The Environment

China’s Historic Ivory Ban

January 9, 2017  • David Monsma & Anna Giorgi

On December 30, after years of international and domestic pressure, China announced it would ban all commerce in ivory by the end of this year. It’s a historic decision with important implications for African wildlife conservation. Although China signed the 1989 international ban on the ivory trade and widened this ban earlier in 2016, smugglers continue to supply the legal domestic market. China is the world’s largest ivory market with 50-70 percent of all smuggled elephant ivory ending up there, according to the New York Times.

In recent years, demand for ivory has increased significantly thanks in large part to a growing Chinese middle class, triggering an elephant poaching crisis. Aided by corruption and poverty, ivory has also become a conflict resource of Africa, financing violence around the continent. Scientists believe that today more elephants are being killed than born, with the population of African elephants decreasing by more than 100,000 as a result of poaching in the last ten years. Based on current trends, 50% of Africa’s already dwindling elephant population could disappear in the next decade.

The two largest domestic ivory markets will soon be closed for business.

For the past three years, the Aspen Institute’s Energy and Environment Program, in partnership with the African Wildlife Foundation, worked to address Chinese overseas investment in Africa and its impact on conservation and wildlife, convening the China-Africa Wildlife Conservation Council in 2014 and 2015. This Council brought civil society and business leaders from both countries together to elevate conservation as a cornerstone of China-Africa cooperation on sustainable development. Read more about the Council’s work in the 2016 Summer edition of the Aspen Ideas Magazine.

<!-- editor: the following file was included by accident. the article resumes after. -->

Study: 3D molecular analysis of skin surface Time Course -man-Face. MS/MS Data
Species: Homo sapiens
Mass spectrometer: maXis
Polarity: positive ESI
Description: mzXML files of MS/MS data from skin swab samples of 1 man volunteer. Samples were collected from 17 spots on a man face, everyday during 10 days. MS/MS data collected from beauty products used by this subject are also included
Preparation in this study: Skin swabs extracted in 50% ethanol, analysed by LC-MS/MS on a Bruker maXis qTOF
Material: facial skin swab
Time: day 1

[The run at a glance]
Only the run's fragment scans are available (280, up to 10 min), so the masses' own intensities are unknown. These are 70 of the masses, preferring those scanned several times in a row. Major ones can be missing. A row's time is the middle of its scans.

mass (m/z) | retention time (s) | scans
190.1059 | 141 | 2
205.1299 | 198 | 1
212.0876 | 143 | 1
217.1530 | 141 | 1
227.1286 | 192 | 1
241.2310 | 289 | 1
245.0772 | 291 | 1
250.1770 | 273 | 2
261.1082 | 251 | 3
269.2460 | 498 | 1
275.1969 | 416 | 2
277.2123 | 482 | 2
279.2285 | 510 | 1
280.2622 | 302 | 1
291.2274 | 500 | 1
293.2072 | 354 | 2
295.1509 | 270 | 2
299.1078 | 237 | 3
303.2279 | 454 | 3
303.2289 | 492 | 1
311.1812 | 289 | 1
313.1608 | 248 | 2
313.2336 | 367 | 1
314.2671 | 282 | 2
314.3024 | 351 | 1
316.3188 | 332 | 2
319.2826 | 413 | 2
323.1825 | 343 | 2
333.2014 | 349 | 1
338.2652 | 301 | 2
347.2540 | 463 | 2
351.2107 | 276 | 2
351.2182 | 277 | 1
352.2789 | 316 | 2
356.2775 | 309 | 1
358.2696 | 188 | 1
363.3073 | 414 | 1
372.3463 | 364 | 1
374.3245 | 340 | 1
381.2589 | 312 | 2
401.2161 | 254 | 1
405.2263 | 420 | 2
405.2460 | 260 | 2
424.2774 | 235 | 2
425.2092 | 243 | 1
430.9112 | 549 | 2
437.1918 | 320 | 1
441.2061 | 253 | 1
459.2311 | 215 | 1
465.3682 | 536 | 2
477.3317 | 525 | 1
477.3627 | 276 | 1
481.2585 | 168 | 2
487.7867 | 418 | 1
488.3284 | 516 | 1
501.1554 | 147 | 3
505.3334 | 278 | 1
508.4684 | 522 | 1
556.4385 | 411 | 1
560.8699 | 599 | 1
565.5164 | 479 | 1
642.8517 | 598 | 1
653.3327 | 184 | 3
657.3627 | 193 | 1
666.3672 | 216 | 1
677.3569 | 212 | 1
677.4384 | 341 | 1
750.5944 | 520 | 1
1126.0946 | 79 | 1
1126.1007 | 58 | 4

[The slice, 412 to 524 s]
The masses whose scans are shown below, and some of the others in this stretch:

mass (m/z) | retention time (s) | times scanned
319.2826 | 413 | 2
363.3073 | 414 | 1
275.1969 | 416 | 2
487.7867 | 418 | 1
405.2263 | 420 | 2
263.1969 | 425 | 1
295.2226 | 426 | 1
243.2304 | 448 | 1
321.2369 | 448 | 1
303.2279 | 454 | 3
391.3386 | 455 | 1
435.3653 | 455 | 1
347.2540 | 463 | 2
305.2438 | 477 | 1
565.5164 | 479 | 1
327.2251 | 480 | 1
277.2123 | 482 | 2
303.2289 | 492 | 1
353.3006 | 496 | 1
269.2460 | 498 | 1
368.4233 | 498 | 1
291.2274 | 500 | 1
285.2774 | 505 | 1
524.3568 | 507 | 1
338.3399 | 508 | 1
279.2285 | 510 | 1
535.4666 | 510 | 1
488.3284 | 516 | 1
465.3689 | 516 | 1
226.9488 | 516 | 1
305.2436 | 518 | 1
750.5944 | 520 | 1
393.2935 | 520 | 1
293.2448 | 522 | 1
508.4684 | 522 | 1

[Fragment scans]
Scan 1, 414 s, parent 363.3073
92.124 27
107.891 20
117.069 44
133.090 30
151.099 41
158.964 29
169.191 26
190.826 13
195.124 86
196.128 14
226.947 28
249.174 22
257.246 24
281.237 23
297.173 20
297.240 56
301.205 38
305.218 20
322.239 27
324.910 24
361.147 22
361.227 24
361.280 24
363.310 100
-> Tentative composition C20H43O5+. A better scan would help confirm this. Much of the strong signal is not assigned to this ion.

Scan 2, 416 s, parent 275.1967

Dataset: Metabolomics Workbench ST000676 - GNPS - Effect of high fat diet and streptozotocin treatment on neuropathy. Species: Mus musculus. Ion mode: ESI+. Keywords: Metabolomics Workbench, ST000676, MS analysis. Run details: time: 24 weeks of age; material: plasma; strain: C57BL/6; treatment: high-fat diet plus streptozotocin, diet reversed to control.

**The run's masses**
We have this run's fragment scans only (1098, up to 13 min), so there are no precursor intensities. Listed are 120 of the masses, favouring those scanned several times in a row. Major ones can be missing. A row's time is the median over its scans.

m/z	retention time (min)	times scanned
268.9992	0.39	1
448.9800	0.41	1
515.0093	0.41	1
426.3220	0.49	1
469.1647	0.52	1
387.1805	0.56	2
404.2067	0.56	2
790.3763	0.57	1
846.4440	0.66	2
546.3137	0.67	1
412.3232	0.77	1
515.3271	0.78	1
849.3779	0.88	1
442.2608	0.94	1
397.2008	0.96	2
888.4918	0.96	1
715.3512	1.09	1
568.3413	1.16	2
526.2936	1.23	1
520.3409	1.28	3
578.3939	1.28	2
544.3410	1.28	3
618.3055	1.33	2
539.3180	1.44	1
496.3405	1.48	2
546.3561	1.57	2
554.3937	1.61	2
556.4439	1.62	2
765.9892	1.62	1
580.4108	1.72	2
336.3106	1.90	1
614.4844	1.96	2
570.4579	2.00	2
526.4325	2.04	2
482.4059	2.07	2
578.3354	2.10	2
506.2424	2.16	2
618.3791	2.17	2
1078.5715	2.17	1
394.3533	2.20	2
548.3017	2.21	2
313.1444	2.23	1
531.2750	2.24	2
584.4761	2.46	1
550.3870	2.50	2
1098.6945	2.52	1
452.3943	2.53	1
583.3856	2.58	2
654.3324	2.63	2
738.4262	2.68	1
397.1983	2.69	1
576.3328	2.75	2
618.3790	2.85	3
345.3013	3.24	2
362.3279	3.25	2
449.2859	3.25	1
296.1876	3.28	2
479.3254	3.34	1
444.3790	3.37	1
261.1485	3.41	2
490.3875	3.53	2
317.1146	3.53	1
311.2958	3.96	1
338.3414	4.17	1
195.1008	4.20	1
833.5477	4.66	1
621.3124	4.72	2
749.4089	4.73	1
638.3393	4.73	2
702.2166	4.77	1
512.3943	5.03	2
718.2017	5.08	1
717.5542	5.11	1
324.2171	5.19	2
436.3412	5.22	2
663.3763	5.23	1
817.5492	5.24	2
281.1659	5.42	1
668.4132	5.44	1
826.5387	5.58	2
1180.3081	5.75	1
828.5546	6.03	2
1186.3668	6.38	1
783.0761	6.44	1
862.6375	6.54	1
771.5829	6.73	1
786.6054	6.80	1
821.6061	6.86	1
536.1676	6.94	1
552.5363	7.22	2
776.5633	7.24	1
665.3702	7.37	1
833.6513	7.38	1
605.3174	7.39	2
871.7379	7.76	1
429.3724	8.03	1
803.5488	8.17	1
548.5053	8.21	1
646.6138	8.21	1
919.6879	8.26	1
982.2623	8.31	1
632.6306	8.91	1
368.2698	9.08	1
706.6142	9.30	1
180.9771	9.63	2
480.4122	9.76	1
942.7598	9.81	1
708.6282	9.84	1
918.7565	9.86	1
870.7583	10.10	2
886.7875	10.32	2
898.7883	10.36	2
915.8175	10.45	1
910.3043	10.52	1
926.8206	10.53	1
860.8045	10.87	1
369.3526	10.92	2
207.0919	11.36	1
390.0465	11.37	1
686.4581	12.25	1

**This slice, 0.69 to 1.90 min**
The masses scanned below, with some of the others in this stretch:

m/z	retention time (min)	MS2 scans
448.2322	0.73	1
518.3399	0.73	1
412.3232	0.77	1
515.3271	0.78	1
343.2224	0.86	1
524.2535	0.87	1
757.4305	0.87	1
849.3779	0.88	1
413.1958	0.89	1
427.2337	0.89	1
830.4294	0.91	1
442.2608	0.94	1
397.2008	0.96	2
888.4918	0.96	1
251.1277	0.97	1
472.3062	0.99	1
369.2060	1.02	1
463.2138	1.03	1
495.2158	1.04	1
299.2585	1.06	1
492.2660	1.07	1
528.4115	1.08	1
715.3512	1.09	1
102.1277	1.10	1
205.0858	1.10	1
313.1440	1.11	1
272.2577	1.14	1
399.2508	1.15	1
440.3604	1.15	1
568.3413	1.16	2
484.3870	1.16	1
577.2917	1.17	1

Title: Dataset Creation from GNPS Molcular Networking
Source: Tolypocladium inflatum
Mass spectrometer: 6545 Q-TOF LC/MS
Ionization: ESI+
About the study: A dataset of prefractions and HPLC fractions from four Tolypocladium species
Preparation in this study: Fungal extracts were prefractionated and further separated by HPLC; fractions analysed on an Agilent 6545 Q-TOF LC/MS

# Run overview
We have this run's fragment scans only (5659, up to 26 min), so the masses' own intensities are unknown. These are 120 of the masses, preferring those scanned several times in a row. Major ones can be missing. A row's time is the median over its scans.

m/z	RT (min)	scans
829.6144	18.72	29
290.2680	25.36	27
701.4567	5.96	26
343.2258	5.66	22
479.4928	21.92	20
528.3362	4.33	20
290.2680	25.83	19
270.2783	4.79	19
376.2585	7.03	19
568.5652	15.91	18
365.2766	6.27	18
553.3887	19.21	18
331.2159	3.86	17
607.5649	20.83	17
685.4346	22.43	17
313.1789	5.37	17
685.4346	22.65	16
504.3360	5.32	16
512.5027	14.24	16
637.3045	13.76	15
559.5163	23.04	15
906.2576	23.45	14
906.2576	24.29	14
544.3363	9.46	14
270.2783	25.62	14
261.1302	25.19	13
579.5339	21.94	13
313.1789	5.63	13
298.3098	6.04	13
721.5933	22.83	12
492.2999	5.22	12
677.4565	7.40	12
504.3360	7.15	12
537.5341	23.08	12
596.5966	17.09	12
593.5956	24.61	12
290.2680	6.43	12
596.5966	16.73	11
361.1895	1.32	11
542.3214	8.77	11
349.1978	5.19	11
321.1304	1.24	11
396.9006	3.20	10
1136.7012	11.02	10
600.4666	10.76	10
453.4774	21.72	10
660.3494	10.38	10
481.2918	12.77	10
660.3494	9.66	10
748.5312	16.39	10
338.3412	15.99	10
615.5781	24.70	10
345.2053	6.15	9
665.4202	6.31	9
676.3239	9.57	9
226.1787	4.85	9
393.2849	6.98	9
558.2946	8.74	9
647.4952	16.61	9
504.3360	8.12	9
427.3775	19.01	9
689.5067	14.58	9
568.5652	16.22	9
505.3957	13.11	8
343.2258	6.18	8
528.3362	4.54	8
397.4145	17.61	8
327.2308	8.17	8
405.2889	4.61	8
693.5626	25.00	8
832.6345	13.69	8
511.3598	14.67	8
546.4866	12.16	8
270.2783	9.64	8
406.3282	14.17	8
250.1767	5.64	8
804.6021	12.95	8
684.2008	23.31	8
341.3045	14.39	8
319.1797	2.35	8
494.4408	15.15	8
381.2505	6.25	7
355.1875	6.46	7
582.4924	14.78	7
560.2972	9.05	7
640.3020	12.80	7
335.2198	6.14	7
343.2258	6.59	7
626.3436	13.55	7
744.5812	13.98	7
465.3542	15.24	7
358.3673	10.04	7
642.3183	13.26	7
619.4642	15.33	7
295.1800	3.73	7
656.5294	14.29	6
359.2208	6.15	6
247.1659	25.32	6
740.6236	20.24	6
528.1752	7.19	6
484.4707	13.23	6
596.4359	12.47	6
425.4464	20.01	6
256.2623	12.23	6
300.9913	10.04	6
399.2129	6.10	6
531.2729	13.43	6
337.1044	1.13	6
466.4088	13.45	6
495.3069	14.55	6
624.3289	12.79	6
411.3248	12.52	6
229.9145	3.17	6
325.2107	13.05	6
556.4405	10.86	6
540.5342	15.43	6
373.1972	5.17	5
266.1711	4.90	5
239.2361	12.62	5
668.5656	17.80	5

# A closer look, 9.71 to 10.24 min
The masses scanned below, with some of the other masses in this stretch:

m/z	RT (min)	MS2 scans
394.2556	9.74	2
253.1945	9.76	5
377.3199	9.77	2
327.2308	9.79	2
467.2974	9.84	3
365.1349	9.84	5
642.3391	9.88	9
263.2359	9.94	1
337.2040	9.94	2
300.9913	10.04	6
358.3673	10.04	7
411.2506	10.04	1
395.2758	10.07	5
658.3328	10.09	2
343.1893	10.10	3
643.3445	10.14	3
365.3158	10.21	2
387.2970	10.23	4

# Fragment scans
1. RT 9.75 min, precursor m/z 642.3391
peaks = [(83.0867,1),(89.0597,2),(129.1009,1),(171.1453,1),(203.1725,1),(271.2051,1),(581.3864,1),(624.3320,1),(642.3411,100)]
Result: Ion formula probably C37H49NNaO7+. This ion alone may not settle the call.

After a final meeting in Kruger National Park, the Council released a statement stressing its support of the then-upcoming 2015 high-level Forum on China-Africa Cooperation (FOCAC) and commending “the Chinese and African governments on their recognition of the need to tackle both local poaching and international organized crime.” The statement also recommended “that China extend its ongoing collaboration with African countries to conserve natural wild land habitats by strengthening and expanding the continent’s protected area system for wildlife, ecosystem services, tourism, the benefit of surrounding communities and a sustainable, equitable future.”

Scientists believe that today more elephants are being killed than born.

The Action Plan published by the FOCAC promised to “explore the possibility of cooperating on wildlife protection demonstration projects and jointly fight against the illegal trade of fauna and flora products, especially addressing endangered species poaching on the African continent, in particular elephants and rhinos.” This latest announcement from Beijing shows that China plans to live up to these promises.

China’s decision follows a similar move in 2016 by the United States, meaning the two largest domestic ivory markets will soon be closed for business. Enforcing China’s domestic ban, along with combating the ivory trade in other countries and addressing other causes of elephant deaths like habitat destruction, will be the next hurdles in the fight to save Africa’s elephant herds.